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Airplanes and Rockets:
My personal hobby website
My daughter Sally's horse riding business website - lots of info
My son-in-law's dog training business
Some RF Cafe Photos
RF Cafe Moved to Erie, PA, in May of 2008
RF Cafe is now located in Erie, Pennsylvania. We got tired of the long, hot, humid summers in the South and searched for a location in the North that 1) was affordable, 2) was not land-locked (i.e., close to a large body of water), 3) had friendly people, and 4) had a low population content of Illegal Aliens (all of NC is full of them). Erie delivered on all four requirements, so here we are.
The house we bough upon first arriving in 2008 was an 1950s vintage rancher with a mere 920 sq. ft. of living space, but it had a full, totally dry, unfinished basement and a 1½-car garage. It sat on about 3/4 of an acre, just west of the Erie International Airport (it only flies to Canada, just across Lake Erie). We did a total restoration of the house and property, but ended up moving out after 2½ years because the dual train tracks were so close that the noise was highly annoying, and the heavily loaded trains would make the place rumble. The declining housing market had sapped most of the improvement value on the house, but we made up for it on the new house we bought in December 2010. The new house sits on a hillside with an incredible view of Lake Erie (only about 2 miles away). It is a late-80s split foyer design with about 1,500 sq.ft., fully finished on both levels, and it has a 2-car garage. The lot is a more manageable ¼-acre. Plus, it's in a neighborhood with sidewalks and wide roads. In May 2008, when we moved to Erie, these houses were selling for close to $200k. We paid $135k for it in December 2010, after selling the other for $123.5k - quite an upgrade for an extra $11.5k.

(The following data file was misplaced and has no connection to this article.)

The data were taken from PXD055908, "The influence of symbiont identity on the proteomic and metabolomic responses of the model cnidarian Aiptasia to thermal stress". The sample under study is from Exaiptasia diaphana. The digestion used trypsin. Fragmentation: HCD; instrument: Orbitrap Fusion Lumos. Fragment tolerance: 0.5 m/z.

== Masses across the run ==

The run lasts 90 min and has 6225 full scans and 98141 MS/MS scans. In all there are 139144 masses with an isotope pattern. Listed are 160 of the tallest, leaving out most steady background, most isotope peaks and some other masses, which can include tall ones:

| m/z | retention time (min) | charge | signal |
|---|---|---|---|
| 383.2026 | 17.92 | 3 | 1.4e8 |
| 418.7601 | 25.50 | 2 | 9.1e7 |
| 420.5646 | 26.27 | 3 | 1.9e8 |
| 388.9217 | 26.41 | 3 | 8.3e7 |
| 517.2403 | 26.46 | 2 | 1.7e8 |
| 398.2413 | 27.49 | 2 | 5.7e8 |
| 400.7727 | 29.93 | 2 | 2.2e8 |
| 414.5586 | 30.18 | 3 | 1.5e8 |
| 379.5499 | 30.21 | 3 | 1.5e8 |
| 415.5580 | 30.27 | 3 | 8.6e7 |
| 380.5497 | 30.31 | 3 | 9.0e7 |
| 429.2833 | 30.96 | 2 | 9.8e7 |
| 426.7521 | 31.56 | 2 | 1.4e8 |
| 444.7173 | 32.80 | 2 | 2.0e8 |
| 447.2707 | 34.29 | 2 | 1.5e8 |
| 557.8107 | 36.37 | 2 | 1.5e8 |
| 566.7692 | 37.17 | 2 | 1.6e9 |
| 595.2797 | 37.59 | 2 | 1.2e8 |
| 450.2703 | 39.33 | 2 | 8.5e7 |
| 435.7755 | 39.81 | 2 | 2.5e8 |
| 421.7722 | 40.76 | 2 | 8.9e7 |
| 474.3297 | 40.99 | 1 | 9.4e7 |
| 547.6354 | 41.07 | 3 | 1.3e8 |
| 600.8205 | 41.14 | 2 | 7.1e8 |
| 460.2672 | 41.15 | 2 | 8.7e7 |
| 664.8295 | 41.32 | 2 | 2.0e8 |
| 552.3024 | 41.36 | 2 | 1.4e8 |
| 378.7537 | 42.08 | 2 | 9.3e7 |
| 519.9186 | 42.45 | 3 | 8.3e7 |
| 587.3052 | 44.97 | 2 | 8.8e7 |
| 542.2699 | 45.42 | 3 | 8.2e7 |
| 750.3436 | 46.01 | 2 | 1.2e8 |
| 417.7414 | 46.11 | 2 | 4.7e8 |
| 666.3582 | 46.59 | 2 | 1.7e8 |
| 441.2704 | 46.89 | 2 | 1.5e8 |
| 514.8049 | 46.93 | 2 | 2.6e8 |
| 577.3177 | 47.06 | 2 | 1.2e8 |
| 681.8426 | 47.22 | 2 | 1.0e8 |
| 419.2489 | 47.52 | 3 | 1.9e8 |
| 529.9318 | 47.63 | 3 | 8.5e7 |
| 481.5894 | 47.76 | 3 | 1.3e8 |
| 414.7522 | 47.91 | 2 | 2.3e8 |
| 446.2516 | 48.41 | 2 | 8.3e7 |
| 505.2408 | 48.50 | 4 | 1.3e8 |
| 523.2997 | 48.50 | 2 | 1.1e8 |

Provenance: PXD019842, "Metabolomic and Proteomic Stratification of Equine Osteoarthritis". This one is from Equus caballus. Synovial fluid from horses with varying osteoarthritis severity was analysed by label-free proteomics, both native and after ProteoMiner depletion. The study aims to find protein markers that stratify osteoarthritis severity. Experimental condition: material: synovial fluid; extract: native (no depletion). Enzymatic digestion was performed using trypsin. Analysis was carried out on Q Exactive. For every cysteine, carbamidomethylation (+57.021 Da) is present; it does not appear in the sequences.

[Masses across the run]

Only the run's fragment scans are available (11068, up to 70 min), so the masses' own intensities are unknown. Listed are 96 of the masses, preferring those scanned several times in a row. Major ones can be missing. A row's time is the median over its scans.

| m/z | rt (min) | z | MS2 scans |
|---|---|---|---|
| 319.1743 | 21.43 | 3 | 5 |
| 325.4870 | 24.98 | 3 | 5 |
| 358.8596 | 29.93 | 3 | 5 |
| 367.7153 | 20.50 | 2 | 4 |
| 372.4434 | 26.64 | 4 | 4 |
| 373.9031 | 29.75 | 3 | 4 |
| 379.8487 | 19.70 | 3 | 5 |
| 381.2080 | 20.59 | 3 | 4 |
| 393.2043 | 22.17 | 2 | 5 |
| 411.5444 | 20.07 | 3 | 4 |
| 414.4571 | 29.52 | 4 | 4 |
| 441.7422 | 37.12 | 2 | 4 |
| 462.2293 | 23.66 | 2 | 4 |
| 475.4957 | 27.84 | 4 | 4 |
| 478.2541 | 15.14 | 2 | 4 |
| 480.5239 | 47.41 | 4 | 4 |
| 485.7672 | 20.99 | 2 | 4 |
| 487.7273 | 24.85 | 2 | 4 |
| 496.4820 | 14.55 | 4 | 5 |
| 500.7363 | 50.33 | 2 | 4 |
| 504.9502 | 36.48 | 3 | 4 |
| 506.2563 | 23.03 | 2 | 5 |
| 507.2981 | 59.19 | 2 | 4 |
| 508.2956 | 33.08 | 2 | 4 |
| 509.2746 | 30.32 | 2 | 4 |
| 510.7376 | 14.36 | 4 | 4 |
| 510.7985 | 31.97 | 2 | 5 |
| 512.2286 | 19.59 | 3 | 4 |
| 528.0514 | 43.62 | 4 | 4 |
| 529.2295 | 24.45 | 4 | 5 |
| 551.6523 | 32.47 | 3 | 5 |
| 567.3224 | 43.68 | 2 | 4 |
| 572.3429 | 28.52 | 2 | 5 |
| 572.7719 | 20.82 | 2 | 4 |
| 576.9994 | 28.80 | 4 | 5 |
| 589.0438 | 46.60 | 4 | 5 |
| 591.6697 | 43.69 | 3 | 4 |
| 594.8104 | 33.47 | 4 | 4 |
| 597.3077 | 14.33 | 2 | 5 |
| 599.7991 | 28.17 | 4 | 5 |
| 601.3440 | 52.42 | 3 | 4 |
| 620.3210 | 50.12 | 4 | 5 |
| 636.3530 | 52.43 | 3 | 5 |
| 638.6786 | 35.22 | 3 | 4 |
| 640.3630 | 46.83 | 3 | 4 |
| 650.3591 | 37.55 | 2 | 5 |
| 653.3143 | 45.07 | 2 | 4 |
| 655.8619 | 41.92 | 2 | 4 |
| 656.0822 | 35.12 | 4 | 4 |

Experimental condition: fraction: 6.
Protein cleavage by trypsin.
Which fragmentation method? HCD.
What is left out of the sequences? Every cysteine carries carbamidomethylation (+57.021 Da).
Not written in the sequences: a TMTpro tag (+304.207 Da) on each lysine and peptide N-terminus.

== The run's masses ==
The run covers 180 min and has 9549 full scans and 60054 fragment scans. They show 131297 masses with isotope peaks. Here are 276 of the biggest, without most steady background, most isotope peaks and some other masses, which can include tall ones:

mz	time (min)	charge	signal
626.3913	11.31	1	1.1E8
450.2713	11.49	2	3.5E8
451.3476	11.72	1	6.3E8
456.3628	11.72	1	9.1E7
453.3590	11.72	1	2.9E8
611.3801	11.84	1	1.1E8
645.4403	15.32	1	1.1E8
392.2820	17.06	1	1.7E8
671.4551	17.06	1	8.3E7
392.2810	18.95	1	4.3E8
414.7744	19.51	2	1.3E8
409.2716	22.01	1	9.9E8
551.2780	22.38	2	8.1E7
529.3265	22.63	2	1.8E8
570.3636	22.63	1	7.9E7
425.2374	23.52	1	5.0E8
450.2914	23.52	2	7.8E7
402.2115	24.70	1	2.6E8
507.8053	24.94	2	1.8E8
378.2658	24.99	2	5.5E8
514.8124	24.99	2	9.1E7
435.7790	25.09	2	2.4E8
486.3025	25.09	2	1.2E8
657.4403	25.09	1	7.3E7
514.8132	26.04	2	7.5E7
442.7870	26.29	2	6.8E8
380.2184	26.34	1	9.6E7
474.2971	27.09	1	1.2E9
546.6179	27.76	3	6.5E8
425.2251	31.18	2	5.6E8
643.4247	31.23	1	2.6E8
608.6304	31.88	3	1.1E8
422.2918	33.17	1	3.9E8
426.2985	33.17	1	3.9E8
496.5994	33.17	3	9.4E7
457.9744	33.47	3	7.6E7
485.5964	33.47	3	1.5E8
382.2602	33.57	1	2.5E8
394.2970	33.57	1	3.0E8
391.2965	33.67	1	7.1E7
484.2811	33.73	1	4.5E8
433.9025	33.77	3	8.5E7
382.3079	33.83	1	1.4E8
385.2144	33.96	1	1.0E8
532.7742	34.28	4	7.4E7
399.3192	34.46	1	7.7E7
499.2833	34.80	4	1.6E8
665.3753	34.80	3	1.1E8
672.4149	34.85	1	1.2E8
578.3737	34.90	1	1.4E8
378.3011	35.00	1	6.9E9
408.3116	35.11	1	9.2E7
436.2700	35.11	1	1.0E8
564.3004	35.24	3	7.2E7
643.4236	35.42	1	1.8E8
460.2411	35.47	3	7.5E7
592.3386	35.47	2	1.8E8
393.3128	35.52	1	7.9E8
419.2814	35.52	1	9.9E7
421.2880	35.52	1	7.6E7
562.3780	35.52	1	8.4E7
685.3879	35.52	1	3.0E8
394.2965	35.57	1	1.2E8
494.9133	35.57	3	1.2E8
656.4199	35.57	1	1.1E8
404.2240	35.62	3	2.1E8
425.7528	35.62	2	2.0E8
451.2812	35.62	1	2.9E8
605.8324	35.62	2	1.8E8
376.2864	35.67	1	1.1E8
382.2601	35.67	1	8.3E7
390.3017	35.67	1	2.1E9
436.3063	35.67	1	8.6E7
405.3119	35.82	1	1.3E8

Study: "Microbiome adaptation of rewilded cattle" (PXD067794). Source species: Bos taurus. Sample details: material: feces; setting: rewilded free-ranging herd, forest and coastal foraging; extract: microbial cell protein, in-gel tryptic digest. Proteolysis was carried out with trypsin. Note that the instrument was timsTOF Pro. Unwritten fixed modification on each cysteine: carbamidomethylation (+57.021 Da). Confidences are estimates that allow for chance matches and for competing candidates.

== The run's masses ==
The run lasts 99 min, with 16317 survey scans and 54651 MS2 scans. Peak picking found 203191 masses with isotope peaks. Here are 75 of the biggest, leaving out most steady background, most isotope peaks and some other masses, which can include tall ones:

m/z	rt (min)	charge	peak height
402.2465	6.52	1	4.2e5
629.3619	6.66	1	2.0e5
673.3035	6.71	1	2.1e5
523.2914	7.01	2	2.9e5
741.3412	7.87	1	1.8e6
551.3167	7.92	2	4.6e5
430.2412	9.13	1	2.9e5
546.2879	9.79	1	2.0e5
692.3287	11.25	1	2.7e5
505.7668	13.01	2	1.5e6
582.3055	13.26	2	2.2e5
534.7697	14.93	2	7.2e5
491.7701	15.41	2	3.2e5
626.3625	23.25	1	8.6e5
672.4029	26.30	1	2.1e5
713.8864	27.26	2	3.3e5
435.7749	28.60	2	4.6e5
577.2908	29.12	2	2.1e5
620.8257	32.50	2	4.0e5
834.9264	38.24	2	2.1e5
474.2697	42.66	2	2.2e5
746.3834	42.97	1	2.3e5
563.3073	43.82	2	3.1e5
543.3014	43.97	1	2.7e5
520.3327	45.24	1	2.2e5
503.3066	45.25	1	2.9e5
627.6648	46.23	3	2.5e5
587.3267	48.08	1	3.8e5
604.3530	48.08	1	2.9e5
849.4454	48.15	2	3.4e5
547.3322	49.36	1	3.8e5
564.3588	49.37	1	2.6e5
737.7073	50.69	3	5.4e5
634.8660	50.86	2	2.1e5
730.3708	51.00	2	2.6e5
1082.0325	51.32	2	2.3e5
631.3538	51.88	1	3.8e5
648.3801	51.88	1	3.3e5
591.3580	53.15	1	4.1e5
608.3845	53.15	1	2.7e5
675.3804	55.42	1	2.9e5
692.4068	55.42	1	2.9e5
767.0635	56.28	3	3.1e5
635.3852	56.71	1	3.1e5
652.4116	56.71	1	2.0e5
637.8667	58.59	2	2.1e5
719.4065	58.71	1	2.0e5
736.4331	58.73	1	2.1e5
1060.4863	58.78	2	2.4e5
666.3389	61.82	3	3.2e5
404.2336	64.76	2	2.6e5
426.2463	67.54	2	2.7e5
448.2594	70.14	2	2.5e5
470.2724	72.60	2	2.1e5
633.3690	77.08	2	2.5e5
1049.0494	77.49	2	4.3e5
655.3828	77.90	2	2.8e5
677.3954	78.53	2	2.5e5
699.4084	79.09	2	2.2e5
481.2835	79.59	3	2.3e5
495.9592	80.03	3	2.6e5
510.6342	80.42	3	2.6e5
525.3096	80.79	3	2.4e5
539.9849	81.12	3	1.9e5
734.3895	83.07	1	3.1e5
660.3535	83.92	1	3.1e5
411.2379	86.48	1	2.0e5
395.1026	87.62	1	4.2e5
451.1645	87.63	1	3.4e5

Melanie standing on our back porch.
View of Canadian shoreline from our back porch.
Snow on April 6, 2011. The farm belongs to the Edinboro University Porreco
campus annex here in Erie. It's nice to overlook this instead of a sea of rooftops.
Melanie in her Music Room. We decorated it in a pseudo Victorian motif.
To the right is a view of our back porch. It's a nice 12'x18' aluminum and glass model that faces NNW. Polaris (the North Star) is about 10 degrees to the right of the centerline. In the spring of 2012, I plan to add a 6'x6' extension to the northeast corner (left in the photo) along with a concrete pier rising up from the ground to hold my Celestron 8" telescope. The southern view from there is blocked up to about 20° from the horizon, but the northern view is virtually unobstructed.